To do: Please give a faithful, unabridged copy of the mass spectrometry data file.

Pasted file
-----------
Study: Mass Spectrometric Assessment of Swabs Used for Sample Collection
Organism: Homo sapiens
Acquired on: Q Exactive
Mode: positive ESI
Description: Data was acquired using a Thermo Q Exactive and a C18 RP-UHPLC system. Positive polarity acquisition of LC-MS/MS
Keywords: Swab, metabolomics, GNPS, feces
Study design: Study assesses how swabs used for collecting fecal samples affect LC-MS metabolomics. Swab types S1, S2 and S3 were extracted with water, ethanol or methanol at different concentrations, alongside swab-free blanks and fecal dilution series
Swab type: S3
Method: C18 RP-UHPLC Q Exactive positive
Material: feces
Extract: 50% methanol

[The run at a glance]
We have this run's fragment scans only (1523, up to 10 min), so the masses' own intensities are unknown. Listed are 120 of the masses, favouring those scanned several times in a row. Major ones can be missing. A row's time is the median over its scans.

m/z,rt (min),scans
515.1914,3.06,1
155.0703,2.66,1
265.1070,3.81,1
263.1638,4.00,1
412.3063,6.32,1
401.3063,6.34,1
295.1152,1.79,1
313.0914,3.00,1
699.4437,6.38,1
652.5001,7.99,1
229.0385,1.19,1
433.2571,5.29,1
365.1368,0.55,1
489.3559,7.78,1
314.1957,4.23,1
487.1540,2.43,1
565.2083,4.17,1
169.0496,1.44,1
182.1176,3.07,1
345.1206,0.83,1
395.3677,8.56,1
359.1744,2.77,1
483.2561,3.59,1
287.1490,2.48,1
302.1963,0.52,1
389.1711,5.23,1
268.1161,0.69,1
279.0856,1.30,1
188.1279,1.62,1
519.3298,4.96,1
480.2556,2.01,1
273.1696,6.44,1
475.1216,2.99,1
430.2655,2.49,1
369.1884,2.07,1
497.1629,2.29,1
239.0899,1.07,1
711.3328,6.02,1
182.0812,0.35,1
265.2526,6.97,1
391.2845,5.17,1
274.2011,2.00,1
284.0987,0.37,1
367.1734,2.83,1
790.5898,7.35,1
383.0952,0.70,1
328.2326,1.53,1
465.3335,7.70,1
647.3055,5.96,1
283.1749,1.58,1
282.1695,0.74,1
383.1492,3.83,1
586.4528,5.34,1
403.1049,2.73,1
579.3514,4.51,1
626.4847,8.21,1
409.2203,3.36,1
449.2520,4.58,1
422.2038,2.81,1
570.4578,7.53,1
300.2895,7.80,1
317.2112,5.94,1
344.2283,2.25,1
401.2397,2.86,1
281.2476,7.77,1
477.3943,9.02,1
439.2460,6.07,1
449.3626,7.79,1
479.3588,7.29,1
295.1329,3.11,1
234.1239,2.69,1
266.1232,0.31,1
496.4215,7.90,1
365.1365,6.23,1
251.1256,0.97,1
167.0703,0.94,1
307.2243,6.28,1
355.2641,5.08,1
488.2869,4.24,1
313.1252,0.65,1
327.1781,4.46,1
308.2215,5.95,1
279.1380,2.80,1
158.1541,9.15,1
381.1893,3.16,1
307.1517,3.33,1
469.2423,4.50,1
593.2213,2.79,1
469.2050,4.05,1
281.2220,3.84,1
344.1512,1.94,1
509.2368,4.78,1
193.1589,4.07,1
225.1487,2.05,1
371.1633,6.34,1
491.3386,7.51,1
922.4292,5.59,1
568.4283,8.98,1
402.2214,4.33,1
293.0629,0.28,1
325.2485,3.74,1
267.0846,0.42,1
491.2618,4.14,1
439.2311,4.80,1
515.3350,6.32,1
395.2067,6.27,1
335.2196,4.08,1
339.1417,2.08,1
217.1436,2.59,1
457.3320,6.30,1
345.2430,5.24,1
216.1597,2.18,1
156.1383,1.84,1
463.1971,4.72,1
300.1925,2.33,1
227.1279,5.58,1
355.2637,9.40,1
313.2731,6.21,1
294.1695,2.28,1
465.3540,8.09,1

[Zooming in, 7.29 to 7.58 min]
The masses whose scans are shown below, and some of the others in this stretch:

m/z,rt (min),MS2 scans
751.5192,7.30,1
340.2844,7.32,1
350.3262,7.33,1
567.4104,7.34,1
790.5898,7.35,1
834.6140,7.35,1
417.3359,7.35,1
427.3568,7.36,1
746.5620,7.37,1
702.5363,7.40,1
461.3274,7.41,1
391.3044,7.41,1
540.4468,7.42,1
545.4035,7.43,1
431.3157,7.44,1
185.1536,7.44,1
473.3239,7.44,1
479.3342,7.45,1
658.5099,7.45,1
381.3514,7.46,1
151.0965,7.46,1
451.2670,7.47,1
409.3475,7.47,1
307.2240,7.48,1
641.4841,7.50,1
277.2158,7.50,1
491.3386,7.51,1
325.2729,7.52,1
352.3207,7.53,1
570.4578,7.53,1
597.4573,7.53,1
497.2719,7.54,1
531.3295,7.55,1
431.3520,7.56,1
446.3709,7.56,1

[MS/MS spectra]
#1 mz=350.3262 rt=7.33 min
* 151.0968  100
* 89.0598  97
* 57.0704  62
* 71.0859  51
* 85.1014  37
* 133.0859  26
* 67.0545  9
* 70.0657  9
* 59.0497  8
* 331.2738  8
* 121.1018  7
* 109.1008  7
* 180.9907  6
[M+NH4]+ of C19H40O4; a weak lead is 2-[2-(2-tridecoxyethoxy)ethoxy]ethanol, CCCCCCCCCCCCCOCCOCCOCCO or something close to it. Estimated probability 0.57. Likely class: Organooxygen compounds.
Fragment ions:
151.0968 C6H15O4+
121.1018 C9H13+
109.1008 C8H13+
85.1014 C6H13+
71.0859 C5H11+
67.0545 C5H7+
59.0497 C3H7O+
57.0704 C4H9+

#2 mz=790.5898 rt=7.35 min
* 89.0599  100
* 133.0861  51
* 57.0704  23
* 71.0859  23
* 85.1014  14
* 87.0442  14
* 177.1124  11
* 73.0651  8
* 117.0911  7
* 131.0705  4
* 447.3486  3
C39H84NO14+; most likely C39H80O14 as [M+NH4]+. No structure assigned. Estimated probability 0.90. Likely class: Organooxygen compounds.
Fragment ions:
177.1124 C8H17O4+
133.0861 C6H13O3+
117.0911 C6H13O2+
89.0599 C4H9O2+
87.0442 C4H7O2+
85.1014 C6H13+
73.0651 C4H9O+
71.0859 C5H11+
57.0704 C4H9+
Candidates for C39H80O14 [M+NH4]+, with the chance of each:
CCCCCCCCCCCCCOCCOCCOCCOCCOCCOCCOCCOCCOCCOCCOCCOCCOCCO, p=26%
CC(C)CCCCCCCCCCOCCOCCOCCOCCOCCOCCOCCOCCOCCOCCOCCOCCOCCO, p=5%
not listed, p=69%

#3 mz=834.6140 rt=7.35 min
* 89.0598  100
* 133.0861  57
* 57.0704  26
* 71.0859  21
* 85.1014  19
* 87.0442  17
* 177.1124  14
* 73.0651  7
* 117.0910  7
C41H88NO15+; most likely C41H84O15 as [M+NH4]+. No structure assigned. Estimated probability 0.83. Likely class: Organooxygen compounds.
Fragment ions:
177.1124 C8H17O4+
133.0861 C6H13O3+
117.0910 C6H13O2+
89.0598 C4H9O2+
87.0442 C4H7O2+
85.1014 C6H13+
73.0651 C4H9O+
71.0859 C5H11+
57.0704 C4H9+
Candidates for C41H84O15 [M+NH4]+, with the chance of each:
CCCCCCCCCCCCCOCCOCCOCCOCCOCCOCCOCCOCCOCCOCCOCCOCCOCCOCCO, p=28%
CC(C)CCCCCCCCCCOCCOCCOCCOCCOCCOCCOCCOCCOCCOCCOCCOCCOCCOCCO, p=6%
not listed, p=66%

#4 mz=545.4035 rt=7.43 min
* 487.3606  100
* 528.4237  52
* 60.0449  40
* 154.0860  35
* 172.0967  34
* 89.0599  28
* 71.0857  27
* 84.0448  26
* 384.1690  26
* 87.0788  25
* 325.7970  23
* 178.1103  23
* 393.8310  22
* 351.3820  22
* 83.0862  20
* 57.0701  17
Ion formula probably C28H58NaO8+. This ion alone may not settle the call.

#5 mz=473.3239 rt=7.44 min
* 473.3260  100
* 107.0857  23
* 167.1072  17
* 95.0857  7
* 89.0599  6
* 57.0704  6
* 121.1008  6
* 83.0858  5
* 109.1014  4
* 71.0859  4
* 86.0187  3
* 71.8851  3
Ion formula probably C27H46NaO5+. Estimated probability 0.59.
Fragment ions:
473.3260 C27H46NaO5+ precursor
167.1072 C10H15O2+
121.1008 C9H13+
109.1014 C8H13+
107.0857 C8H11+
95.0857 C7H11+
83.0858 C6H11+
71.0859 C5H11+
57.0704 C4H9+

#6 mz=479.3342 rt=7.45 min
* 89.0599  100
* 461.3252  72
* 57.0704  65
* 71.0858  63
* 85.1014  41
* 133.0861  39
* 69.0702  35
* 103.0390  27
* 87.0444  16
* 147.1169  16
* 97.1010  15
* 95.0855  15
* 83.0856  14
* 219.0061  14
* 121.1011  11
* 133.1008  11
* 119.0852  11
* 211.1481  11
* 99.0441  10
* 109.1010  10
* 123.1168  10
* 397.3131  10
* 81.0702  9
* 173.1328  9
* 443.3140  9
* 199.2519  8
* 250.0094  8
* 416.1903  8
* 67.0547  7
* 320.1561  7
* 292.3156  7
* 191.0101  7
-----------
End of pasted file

Study: Mass Spectrometric Assessment of Swabs Used for Sample Collection
Organism: Homo sapiens
Acquired on: Q Exactive
Mode: positive ESI
Description: Data was acquired using a Thermo Q Exactive and a C18 RP-UHPLC system. Positive polarity acquisition of LC-MS/MS
Keywords: Swab, metabolomics, GNPS, feces
Study design: Study assesses how swabs used for collecting fecal samples affect LC-MS metabolomics. Swab types S1, S2 and S3 were extracted with water, ethanol or methanol at different concentrations, alongside swab-free blanks and fecal dilution series
Swab type: S3
Method: C18 RP-UHPLC Q Exactive positive
Material: feces
Extract: 50% methanol

[The run at a glance]
We have this run's fragment scans only (1523, up to 10 min), so the masses' own intensities are unknown. Listed are 120 of the masses, favouring those scanned several times in a row. Major ones can be missing. A row's time is the median over its scans.

m/z,rt (min),scans
515.1914,3.06,1
155.0703,2.66,1
265.1070,3.81,1
263.1638,4.00,1
412.3063,6.32,1
401.3063,6.34,1
295.1152,1.79,1
313.0914,3.00,1
699.4437,6.38,1
652.5001,7.99,1
229.0385,1.19,1
433.2571,5.29,1
365.1368,0.55,1
489.3559,7.78,1
314.1957,4.23,1
487.1540,2.43,1
565.2083,4.17,1
169.0496,1.44,1
182.1176,3.07,1
345.1206,0.83,1
395.3677,8.56,1
359.1744,2.77,1
483.2561,3.59,1
287.1490,2.48,1
302.1963,0.52,1
389.1711,5.23,1
268.1161,0.69,1
279.0856,1.30,1
188.1279,1.62,1
519.3298,4.96,1
480.2556,2.01,1
273.1696,6.44,1
475.1216,2.99,1
430.2655,2.49,1
369.1884,2.07,1
497.1629,2.29,1
239.0899,1.07,1
711.3328,6.02,1
182.0812,0.35,1
265.2526,6.97,1
391.2845,5.17,1
274.2011,2.00,1
284.0987,0.37,1
367.1734,2.83,1
790.5898,7.35,1
383.0952,0.70,1
328.2326,1.53,1
465.3335,7.70,1
647.3055,5.96,1
283.1749,1.58,1
282.1695,0.74,1
383.1492,3.83,1
586.4528,5.34,1
403.1049,2.73,1
579.3514,4.51,1
626.4847,8.21,1
409.2203,3.36,1
449.2520,4.58,1
422.2038,2.81,1
570.4578,7.53,1
300.2895,7.80,1
317.2112,5.94,1
344.2283,2.25,1
401.2397,2.86,1
281.2476,7.77,1
477.3943,9.02,1
439.2460,6.07,1
449.3626,7.79,1
479.3588,7.29,1
295.1329,3.11,1
234.1239,2.69,1
266.1232,0.31,1
496.4215,7.90,1
365.1365,6.23,1
251.1256,0.97,1
167.0703,0.94,1
307.2243,6.28,1
355.2641,5.08,1
488.2869,4.24,1
313.1252,0.65,1
327.1781,4.46,1
308.2215,5.95,1
279.1380,2.80,1
158.1541,9.15,1
381.1893,3.16,1
307.1517,3.33,1
469.2423,4.50,1
593.2213,2.79,1
469.2050,4.05,1
281.2220,3.84,1
344.1512,1.94,1
509.2368,4.78,1
193.1589,4.07,1
225.1487,2.05,1
371.1633,6.34,1
491.3386,7.51,1
922.4292,5.59,1
568.4283,8.98,1
402.2214,4.33,1
293.0629,0.28,1
325.2485,3.74,1
267.0846,0.42,1
491.2618,4.14,1
439.2311,4.80,1
515.3350,6.32,1
395.2067,6.27,1
335.2196,4.08,1
339.1417,2.08,1
217.1436,2.59,1
457.3320,6.30,1
345.2430,5.24,1
216.1597,2.18,1
156.1383,1.84,1
463.1971,4.72,1
300.1925,2.33,1
227.1279,5.58,1
355.2637,9.40,1
313.2731,6.21,1
294.1695,2.28,1
465.3540,8.09,1

[Zooming in, 7.29 to 7.58 min]
The masses whose scans are shown below, and some of the others in this stretch:

m/z,rt (min),MS2 scans
751.5192,7.30,1
340.2844,7.32,1
350.3262,7.33,1
567.4104,7.34,1
790.5898,7.35,1
834.6140,7.35,1
417.3359,7.35,1
427.3568,7.36,1
746.5620,7.37,1
702.5363,7.40,1
461.3274,7.41,1
391.3044,7.41,1
540.4468,7.42,1
545.4035,7.43,1
431.3157,7.44,1
185.1536,7.44,1
473.3239,7.44,1
479.3342,7.45,1
658.5099,7.45,1
381.3514,7.46,1
151.0965,7.46,1
451.2670,7.47,1
409.3475,7.47,1
307.2240,7.48,1
641.4841,7.50,1
277.2158,7.50,1
491.3386,7.51,1
325.2729,7.52,1
352.3207,7.53,1
570.4578,7.53,1
597.4573,7.53,1
497.2719,7.54,1
531.3295,7.55,1
431.3520,7.56,1
446.3709,7.56,1

[MS/MS spectra]
#1 mz=350.3262 rt=7.33 min
* 151.0968  100
* 89.0598  97
* 57.0704  62
* 71.0859  51
* 85.1014  37
* 133.0859  26
* 67.0545  9
* 70.0657  9
* 59.0497  8
* 331.2738  8
* 121.1018  7
* 109.1008  7
* 180.9907  6
[M+NH4]+ of C19H40O4; a weak lead is 2-[2-(2-tridecoxyethoxy)ethoxy]ethanol, CCCCCCCCCCCCCOCCOCCOCCO or something close to it. Estimated probability 0.57. Likely class: Organooxygen compounds.
Fragment ions:
151.0968 C6H15O4+
121.1018 C9H13+
109.1008 C8H13+
85.1014 C6H13+
71.0859 C5H11+
67.0545 C5H7+
59.0497 C3H7O+
57.0704 C4H9+

#2 mz=790.5898 rt=7.35 min
* 89.0599  100
* 133.0861  51
* 57.0704  23
* 71.0859  23
* 85.1014  14
* 87.0442  14
* 177.1124  11
* 73.0651  8
* 117.0911  7
* 131.0705  4
* 447.3486  3
C39H84NO14+; most likely C39H80O14 as [M+NH4]+. No structure assigned. Estimated probability 0.90. Likely class: Organooxygen compounds.
Fragment ions:
177.1124 C8H17O4+
133.0861 C6H13O3+
117.0911 C6H13O2+
89.0599 C4H9O2+
87.0442 C4H7O2+
85.1014 C6H13+
73.0651 C4H9O+
71.0859 C5H11+
57.0704 C4H9+
Candidates for C39H80O14 [M+NH4]+, with the chance of each:
CCCCCCCCCCCCCOCCOCCOCCOCCOCCOCCOCCOCCOCCOCCOCCOCCOCCO, p=26%
CC(C)CCCCCCCCCCOCCOCCOCCOCCOCCOCCOCCOCCOCCOCCOCCOCCOCCO, p=5%
not listed, p=69%

#3 mz=834.6140 rt=7.35 min
* 89.0598  100
* 133.0861  57
* 57.0704  26
* 71.0859  21
* 85.1014  19
* 87.0442  17
* 177.1124  14
* 73.0651  7
* 117.0910  7
C41H88NO15+; most likely C41H84O15 as [M+NH4]+. No structure assigned. Estimated probability 0.83. Likely class: Organooxygen compounds.
Fragment ions:
177.1124 C8H17O4+
133.0861 C6H13O3+
117.0910 C6H13O2+
89.0598 C4H9O2+
87.0442 C4H7O2+
85.1014 C6H13+
73.0651 C4H9O+
71.0859 C5H11+
57.0704 C4H9+
Candidates for C41H84O15 [M+NH4]+, with the chance of each:
CCCCCCCCCCCCCOCCOCCOCCOCCOCCOCCOCCOCCOCCOCCOCCOCCOCCOCCO, p=28%
CC(C)CCCCCCCCCCOCCOCCOCCOCCOCCOCCOCCOCCOCCOCCOCCOCCOCCOCCO, p=6%
not listed, p=66%

#4 mz=545.4035 rt=7.43 min
* 487.3606  100
* 528.4237  52
* 60.0449  40
* 154.0860  35
* 172.0967  34
* 89.0599  28
* 71.0857  27
* 84.0448  26
* 384.1690  26
* 87.0788  25
* 325.7970  23
* 178.1103  23
* 393.8310  22
* 351.3820  22
* 83.0862  20
* 57.0701  17
Ion formula probably C28H58NaO8+. This ion alone may not settle the call.

#5 mz=473.3239 rt=7.44 min
* 473.3260  100
* 107.0857  23
* 167.1072  17
* 95.0857  7
* 89.0599  6
* 57.0704  6
* 121.1008  6
* 83.0858  5
* 109.1014  4
* 71.0859  4
* 86.0187  3
* 71.8851  3
Ion formula probably C27H46NaO5+. Estimated probability 0.59.
Fragment ions:
473.3260 C27H46NaO5+ precursor
167.1072 C10H15O2+
121.1008 C9H13+
109.1014 C8H13+
107.0857 C8H11+
95.0857 C7H11+
83.0858 C6H11+
71.0859 C5H11+
57.0704 C4H9+

#6 mz=479.3342 rt=7.45 min
* 89.0599  100
* 461.3252  72
* 57.0704  65
* 71.0858  63
* 85.1014  41
* 133.0861  39
* 69.0702  35
* 103.0390  27
* 87.0444  16
* 147.1169  16
* 97.1010  15
* 95.0855  15
* 83.0856  14
* 219.0061  14
* 121.1011  11
* 133.1008  11
* 119.0852  11
* 211.1481  11
* 99.0441  10
* 109.1010  10
* 123.1168  10
* 397.3131  10
* 81.0702  9
* 173.1328  9
* 443.3140  9
* 199.2519  8
* 250.0094  8
* 416.1903  8
* 67.0547  7
* 320.1561  7
* 292.3156  7
* 191.0101  7